October 27, 2014
ISSUE | N.J. REBATES Give us the break Gov. Christie continues to revise New Jerseyans' homestead rebates. I recently paid my property taxes and asked about the status of my rebate. The current rebate due in the second quarter of 2014 was for the year 2012. I was told that Christie has postponed this payment until mid-2015, a full three years after it is due. In 2011, he greatly reduced the amount due for the year 2009 - for me, by $1,000. The next year, he changed the system to be issued as a credit in the second quarter of the tax year, again two years behind the actual year.
October 8, 2014 |
A 1975 federal consent decree designed to remedy discrimination against blacks in the Philadelphia Fire Department has been dissolved. As a result of a ruling last week by U.S. District Judge Timothy Rice, Philadelphia is free of the court-ordered hiring requirements put in place to boost the percentage of African Americans serving in the city fire department. When the decree was issued 39 years ago, about 7 percent of the city's fire fighters were black. Today the figure is about 27.6 percent and an African American - Fire Commissioner Derrick Sawyer - leads the department's 2,100 uniformed employees.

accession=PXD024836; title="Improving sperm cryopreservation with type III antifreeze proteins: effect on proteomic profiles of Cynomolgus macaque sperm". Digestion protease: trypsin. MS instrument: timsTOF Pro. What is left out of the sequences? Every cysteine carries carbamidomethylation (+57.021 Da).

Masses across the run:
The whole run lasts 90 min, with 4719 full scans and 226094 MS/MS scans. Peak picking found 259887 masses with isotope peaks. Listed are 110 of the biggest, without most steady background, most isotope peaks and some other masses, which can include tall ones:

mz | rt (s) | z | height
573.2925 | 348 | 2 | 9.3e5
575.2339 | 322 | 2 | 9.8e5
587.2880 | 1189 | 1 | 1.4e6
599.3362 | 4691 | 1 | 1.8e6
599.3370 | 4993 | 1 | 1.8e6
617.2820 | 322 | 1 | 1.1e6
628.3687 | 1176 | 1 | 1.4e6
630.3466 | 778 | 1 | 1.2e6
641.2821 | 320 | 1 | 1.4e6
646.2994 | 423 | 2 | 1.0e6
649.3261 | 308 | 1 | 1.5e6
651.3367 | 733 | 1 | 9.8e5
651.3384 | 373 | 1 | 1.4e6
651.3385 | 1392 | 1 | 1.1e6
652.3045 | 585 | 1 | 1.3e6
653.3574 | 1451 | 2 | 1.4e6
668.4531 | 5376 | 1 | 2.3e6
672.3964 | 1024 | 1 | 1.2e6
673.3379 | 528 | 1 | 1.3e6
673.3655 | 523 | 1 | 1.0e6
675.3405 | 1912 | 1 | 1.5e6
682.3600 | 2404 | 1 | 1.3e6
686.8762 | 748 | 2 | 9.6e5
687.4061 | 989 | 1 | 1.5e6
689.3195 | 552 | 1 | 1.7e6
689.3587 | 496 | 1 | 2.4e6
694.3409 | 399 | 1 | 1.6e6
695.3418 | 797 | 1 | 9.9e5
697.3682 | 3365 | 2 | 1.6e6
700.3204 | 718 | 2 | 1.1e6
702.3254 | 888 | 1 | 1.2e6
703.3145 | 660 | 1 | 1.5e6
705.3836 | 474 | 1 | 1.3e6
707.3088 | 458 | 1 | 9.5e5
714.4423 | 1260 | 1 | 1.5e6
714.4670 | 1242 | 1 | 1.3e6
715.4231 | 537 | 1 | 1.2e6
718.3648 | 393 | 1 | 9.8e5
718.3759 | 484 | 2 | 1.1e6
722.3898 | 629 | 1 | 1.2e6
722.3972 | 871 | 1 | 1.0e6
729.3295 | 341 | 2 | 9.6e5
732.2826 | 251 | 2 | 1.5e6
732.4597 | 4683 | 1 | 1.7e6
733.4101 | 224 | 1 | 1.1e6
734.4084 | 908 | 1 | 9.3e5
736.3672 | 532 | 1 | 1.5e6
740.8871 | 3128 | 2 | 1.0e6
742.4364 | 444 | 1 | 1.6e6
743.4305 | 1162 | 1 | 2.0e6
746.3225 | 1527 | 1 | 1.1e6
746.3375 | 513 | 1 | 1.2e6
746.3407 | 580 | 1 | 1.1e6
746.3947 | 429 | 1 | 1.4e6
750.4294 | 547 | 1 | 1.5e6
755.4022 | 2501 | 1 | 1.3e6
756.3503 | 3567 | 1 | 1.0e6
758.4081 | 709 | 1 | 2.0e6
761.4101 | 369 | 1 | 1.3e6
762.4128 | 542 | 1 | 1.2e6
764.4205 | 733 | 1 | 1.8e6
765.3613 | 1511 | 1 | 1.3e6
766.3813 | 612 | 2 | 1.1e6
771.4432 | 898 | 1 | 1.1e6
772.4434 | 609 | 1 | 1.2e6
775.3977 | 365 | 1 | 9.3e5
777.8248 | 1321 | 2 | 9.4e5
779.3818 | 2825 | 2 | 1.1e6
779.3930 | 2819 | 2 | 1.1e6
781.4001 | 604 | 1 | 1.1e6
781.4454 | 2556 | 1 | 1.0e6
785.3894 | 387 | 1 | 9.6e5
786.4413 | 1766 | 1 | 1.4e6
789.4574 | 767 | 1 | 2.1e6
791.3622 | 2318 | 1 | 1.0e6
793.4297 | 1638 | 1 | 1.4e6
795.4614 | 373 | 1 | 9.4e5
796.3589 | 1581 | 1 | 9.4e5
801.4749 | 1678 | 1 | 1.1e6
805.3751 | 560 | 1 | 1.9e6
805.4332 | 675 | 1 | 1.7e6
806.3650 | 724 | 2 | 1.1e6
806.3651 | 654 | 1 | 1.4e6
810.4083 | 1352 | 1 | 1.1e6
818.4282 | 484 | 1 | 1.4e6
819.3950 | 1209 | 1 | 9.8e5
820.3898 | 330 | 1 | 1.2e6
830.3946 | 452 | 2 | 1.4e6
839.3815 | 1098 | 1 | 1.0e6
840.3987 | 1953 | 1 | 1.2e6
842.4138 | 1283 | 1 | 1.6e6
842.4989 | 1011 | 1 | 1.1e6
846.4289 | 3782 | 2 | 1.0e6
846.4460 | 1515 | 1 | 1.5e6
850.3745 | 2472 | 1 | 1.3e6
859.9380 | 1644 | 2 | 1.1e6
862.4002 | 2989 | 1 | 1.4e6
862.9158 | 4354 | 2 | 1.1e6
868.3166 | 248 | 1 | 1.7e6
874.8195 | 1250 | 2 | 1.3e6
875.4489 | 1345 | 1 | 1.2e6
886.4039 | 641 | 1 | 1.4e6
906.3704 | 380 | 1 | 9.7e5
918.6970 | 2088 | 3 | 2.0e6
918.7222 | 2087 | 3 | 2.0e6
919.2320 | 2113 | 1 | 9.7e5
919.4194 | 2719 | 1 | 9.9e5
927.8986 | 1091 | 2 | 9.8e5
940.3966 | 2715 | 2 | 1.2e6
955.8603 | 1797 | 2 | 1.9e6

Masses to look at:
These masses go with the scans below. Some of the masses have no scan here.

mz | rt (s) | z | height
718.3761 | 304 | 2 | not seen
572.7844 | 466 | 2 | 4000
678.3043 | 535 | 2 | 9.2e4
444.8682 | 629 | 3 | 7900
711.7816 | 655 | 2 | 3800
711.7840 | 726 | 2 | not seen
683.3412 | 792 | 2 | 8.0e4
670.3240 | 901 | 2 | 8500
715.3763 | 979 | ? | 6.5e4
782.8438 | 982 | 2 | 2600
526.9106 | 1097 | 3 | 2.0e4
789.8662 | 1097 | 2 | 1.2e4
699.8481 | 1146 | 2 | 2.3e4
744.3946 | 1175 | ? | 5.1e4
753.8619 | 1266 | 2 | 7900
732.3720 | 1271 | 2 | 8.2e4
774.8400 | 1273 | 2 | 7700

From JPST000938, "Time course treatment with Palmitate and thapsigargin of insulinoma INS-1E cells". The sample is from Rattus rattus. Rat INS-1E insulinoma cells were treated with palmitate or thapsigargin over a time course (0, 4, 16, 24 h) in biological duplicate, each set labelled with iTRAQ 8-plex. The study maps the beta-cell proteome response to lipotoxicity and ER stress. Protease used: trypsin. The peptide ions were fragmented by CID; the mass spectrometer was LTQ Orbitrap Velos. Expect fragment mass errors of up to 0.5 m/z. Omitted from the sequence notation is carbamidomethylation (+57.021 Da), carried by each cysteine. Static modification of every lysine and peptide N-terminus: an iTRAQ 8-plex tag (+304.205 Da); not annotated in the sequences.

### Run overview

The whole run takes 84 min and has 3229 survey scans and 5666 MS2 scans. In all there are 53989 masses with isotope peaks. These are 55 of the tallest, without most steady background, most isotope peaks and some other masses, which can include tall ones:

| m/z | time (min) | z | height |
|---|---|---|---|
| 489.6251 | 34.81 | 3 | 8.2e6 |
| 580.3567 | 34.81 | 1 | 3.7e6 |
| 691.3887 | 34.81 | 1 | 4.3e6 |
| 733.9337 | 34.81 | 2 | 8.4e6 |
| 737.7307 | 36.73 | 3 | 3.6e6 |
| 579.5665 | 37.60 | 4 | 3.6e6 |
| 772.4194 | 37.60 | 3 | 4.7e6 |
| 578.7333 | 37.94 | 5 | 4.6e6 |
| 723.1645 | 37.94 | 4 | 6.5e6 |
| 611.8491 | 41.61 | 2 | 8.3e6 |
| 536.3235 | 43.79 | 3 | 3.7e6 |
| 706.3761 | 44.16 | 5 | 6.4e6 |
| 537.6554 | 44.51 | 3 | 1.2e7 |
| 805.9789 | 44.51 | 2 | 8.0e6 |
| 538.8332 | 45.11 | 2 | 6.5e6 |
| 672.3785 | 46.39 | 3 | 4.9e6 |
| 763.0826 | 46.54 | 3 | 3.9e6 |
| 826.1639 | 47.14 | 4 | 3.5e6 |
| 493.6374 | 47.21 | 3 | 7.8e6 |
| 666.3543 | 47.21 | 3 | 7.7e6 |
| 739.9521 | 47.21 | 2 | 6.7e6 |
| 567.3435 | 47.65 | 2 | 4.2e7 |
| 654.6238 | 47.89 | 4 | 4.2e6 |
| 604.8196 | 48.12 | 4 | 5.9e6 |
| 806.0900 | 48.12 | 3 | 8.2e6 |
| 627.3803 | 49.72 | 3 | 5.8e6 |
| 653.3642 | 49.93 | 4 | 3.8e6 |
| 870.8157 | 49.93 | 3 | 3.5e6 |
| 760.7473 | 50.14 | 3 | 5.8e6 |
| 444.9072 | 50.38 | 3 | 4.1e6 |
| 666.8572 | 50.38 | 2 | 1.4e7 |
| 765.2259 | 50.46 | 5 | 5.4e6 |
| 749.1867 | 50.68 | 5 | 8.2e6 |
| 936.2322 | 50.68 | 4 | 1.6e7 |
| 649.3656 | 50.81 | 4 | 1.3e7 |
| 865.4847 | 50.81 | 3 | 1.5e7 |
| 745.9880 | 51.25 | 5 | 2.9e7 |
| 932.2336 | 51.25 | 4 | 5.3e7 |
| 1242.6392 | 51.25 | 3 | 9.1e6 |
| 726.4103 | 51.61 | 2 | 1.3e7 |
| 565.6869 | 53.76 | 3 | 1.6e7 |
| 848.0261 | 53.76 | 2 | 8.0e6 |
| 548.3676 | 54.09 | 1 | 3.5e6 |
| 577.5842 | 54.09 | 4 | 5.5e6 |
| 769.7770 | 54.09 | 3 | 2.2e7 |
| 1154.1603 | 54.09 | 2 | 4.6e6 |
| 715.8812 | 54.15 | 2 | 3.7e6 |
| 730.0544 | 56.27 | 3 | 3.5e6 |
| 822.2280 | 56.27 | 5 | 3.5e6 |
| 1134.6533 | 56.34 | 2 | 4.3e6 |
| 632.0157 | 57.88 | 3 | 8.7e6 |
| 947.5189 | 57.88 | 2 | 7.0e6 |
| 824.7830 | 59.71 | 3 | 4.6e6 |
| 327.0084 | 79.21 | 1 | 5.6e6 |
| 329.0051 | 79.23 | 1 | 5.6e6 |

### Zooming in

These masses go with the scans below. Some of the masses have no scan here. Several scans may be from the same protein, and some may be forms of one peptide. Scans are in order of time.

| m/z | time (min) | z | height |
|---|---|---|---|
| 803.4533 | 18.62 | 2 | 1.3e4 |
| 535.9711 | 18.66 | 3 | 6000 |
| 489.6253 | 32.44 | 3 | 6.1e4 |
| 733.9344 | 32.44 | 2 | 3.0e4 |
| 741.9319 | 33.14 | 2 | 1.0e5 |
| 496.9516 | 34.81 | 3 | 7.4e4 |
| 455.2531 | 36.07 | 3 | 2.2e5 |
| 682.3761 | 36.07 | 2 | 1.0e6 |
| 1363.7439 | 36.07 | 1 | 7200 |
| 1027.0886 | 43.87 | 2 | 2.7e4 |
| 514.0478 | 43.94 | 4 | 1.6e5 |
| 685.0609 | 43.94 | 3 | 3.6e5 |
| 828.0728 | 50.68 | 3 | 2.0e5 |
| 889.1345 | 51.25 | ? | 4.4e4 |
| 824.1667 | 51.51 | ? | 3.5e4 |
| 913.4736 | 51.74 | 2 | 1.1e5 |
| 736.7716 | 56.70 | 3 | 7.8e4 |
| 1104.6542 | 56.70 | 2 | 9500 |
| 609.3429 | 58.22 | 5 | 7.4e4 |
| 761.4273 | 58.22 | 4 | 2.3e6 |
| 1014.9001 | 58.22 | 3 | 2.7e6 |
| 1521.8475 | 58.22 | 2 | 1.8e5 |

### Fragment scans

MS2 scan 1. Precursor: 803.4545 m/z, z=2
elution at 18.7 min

October 1, 2014
SOMETHING WAS wrong with my computer, the caller told me. He said his systems had detected a virus. (My computer had been rather slow lately.) He said he was a computer technician with Microsoft. "How did you get my number?" I asked. "You registered on the site," he said. It was possible. Before he could help me, the man said he needed remote access to my computer. He immediately began to give me instructions on how to allow him to take over my machine. At that point, my skepticism kicked in. "You know, this sounds awfully like a scam," I said.
September 26, 2014 |
MAYOR NUTTER yesterday shifted oversight for the Department of Licenses and Inspections to the deputy mayor for public safety on the recommendation of a task force created to examine L&I in the aftermath of last year's Market Street building collapse. Nutter also created a new position of chief safety officer who will report to Deputy Mayor for Public Safety Everett Gillison, and enforce L&I's safety standards and regulations for construction and demolition of city buildings. However, he did not act on a task-force recommendation that L&I be split, saying that he needed more time to consider the implications of the proposal.
September 21, 2014 |
A draft proposal to split Philadelphia's Department of Licenses and Inspections in two already has officials split on the idea - and whether the draft should be made public. L&I should stay under one roof, said City Councilman Curtis Jones Jr., who led a previous review of the department - albeit in "different rooms," as he put it. "I think there's some sense to it," Councilman James Kenney said Friday of the proposed split. "There's different skill sets required for the public safety issue, and the revenue and giving of permits.
September 20, 2014 |